Analysts at AB Bernstein have written a report highlighting concerns about the tendency of asset management firms to chase assets under management (AUM) at the expense of profits by offering 'slightly-better-than-passive' solutions at lower costs.
In a report seen by Investment Week, the analysts said the "accelerating" rotation from active to passive funds had tempted active managers to offer smart-beta type strategies at a low fee in order to halt the loss of assets under management (AUM).
However, although this use of "slightly-better-than-passive-products" has been driving an increase in AUM, the report said it was destroying profit margins.
Inigo Fraser-Jenkins, head of global quantitative strategy and European equity strategy at Bernstein Research, said: "The margin of the industry is already under pressure from the rotation from active to passive, but in chasing AUM rather than profits the asset managers are likely to accelerate this contraction in the margin through a process of cannibalisation.
"What we are most worried about are cases of active managers launching lower margin product simply with the goal of defending AUM."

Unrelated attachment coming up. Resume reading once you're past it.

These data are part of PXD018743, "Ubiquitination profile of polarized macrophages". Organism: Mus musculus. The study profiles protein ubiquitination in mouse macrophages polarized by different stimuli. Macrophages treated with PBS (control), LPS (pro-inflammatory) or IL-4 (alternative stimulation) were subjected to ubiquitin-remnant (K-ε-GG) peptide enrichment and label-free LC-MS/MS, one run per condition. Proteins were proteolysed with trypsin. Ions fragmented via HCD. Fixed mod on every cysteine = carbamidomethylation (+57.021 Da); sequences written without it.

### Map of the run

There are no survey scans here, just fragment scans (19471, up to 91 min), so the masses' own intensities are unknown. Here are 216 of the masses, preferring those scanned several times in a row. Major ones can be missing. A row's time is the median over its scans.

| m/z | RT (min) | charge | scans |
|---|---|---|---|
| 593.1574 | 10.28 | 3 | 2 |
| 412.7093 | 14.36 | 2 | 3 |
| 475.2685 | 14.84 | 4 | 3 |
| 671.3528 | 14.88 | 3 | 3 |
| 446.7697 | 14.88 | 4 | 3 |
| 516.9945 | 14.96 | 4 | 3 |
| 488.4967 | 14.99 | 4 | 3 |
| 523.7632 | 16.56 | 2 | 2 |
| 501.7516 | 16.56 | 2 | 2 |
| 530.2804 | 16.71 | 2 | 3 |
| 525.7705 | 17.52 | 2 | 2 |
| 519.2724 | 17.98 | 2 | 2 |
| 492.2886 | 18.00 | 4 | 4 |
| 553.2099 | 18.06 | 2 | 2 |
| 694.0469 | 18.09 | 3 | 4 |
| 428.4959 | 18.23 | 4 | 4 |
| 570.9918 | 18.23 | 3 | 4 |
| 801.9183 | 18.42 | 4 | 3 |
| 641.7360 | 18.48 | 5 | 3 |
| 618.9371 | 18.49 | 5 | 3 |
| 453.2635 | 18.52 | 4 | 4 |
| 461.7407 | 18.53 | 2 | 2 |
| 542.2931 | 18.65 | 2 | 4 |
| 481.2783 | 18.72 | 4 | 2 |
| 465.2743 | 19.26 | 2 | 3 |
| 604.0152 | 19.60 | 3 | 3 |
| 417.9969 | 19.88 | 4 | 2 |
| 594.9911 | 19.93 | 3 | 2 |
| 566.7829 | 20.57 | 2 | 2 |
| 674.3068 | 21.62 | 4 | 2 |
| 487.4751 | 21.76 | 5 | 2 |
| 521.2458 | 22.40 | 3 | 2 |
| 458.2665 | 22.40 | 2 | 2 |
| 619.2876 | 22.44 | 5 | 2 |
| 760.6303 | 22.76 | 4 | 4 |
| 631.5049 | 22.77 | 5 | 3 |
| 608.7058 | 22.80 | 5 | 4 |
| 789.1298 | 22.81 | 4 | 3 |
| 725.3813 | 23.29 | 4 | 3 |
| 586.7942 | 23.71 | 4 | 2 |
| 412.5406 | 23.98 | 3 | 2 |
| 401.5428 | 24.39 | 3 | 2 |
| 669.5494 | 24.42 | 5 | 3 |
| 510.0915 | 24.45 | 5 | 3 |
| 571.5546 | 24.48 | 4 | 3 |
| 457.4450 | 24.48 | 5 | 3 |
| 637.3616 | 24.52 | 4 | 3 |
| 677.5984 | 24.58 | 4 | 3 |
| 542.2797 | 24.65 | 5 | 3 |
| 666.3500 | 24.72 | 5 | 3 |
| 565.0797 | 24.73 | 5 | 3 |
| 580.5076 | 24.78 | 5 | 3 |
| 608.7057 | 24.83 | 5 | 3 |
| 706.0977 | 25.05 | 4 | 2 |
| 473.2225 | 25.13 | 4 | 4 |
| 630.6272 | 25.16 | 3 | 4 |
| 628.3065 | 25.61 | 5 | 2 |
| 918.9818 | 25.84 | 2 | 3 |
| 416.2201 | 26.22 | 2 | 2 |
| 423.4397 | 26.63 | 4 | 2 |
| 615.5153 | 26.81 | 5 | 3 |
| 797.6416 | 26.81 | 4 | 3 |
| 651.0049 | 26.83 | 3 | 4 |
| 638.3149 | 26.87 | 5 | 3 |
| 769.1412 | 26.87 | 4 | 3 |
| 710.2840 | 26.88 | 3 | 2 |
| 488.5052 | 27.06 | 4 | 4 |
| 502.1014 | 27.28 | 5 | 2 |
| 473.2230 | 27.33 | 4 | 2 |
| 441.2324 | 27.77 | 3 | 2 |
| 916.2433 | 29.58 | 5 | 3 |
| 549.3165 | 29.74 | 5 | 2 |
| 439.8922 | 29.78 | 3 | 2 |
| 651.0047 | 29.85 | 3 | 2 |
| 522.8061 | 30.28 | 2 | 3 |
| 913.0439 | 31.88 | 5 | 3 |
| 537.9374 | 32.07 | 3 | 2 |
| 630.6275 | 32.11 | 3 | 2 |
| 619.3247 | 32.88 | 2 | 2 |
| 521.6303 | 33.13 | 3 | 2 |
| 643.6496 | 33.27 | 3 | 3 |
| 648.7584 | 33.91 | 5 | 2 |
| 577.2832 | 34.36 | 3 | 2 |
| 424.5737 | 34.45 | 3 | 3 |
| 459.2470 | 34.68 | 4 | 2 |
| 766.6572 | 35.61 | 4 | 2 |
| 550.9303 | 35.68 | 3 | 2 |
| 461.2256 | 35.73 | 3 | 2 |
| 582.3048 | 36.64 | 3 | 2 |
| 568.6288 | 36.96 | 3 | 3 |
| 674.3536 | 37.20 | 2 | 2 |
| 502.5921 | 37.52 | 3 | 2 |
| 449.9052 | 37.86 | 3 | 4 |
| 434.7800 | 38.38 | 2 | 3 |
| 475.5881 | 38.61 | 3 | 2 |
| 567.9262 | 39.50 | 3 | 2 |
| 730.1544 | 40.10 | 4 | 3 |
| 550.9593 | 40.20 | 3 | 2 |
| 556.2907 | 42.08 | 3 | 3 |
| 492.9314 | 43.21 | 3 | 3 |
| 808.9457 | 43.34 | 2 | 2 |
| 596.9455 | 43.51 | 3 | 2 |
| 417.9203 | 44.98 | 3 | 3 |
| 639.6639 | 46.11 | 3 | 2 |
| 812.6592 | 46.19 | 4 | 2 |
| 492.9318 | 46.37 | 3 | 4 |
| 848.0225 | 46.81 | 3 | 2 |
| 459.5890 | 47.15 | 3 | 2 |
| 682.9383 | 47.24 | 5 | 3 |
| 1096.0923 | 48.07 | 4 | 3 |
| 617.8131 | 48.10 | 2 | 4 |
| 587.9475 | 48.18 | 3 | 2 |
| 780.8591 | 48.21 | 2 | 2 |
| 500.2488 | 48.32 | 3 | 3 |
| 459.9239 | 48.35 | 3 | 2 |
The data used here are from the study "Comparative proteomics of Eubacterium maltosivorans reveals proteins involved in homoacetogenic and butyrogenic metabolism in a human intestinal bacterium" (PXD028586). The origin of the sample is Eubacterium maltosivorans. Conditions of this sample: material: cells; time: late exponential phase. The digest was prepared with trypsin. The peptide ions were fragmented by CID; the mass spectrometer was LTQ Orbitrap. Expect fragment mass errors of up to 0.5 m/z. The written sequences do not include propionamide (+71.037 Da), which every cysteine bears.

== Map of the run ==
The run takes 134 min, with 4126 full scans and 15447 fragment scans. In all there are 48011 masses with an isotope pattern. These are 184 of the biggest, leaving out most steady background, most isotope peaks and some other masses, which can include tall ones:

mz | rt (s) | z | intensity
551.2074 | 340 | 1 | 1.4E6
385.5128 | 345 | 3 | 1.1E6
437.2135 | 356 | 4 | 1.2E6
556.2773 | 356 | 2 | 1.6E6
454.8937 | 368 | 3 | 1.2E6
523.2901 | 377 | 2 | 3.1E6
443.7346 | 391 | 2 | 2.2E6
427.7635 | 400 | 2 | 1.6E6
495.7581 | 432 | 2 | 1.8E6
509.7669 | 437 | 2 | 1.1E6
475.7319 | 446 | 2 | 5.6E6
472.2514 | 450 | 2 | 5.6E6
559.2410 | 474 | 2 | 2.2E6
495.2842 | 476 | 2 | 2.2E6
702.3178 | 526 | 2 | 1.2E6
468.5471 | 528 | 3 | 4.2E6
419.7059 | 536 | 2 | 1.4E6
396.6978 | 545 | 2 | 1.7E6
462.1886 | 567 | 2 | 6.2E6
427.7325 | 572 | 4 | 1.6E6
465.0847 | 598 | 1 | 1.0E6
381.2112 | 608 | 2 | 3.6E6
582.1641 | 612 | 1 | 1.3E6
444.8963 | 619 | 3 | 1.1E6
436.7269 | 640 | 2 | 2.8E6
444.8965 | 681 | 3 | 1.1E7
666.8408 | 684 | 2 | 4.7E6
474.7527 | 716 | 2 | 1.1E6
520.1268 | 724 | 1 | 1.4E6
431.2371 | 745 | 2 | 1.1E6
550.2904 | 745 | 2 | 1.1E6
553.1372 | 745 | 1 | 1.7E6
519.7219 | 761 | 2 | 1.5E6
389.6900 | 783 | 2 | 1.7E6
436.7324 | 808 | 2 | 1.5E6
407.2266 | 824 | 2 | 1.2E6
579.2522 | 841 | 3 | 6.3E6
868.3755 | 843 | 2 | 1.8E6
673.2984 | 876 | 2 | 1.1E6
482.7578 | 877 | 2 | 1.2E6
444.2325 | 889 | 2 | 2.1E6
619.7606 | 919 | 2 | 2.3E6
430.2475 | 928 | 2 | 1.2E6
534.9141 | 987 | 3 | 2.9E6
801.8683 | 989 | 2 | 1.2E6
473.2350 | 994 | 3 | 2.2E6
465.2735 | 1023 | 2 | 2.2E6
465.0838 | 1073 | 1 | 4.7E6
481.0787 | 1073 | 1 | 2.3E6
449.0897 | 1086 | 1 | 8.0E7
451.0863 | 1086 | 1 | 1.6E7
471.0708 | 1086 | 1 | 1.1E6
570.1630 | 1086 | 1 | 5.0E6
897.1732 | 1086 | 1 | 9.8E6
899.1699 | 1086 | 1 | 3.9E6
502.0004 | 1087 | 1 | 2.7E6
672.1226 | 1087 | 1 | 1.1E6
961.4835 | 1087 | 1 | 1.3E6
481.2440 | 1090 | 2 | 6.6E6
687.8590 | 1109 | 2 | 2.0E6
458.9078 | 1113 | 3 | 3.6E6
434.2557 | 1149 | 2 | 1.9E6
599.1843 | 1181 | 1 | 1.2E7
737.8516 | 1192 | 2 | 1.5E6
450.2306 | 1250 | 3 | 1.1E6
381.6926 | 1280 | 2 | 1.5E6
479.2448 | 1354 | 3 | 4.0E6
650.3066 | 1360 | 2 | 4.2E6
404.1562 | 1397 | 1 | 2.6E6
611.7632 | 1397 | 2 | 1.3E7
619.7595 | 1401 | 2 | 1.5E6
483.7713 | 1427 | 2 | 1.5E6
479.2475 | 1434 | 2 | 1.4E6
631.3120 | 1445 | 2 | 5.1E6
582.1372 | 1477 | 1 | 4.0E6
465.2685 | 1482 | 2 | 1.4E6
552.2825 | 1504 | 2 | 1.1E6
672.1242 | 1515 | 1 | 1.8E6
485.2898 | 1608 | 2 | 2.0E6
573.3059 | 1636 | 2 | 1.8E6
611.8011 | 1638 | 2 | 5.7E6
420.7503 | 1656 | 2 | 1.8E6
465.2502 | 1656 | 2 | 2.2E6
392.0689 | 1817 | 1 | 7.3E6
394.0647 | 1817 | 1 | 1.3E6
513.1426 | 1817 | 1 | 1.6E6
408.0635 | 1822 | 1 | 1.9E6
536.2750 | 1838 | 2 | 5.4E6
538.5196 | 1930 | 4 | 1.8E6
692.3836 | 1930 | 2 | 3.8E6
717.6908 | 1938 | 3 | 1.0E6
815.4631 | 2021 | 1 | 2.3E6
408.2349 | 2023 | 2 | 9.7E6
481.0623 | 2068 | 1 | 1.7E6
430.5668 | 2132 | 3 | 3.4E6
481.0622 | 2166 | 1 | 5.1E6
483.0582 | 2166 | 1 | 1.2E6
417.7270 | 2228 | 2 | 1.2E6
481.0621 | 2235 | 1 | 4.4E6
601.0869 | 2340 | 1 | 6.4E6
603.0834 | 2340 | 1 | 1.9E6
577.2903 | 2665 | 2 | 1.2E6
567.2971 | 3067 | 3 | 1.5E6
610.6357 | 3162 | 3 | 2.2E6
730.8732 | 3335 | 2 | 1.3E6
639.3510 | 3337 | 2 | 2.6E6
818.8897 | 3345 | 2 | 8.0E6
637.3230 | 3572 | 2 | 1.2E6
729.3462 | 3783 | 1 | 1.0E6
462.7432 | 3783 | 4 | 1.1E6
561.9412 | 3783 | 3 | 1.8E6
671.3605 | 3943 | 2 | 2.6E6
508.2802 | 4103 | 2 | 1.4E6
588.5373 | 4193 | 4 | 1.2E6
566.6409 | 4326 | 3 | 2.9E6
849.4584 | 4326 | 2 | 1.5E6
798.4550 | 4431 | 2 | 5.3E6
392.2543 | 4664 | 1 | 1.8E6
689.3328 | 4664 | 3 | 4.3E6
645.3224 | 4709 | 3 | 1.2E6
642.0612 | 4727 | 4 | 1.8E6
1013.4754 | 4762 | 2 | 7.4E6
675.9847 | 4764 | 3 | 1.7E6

Fraser-Jenkins said the reason this asset chasing was that the stock prices of listed asset managers werebeing driven predominantly by AUM, unlike other industries where profitability was the main factor.
He said: "In a world where passive is growing and the active-passive distinction is being blurred by smart-beta products, which themselves are seeing a halving in fees each year, this is a particularly invidious dynamic.
"Where we worry is if the intellectual capital that was previously used as part of a fund selling at, say, 70bps is now repackaged into a product being sold at 20bps or less. That does not seem to be sustainable in the long term."
The report also argued asset managers should not focus on fees alone, but on the quality of the outcome their products were producing.
"The pressure on fees is never going away; indeed, it should intensify in a low return world. But fee level is not an end in its own right. What really matters for the asset owner is the quality of net of fee outcome."
As a solution, Fraser-Jenkins said asset managers could price "beta" at a lower level, while "idiosyncratic" retuns should carry a higher price.
"This is not just about what makes commercial sense for asset managers, it also would be better aligned to an efficient fee allocation on the part of asset owners.
"For the asset managers it would be preferable either to simply lowering fees, or else offering 'smarter smart-beta' which amounts to the same thing."
He has also urged asset managers to focus on multi-asset solutions as an asset class where a passive alternative does not exist, while asset allocation is becoming ever more important to asset owners.
Lastly, the report suggests introducing fees that would encourage loyalty by reducing after a certain number of years.
"[This] would help both asset managers and asset owners by encouraging longer investment periods and thereby reducing the churn cost that asset owners impose on themselves," it said.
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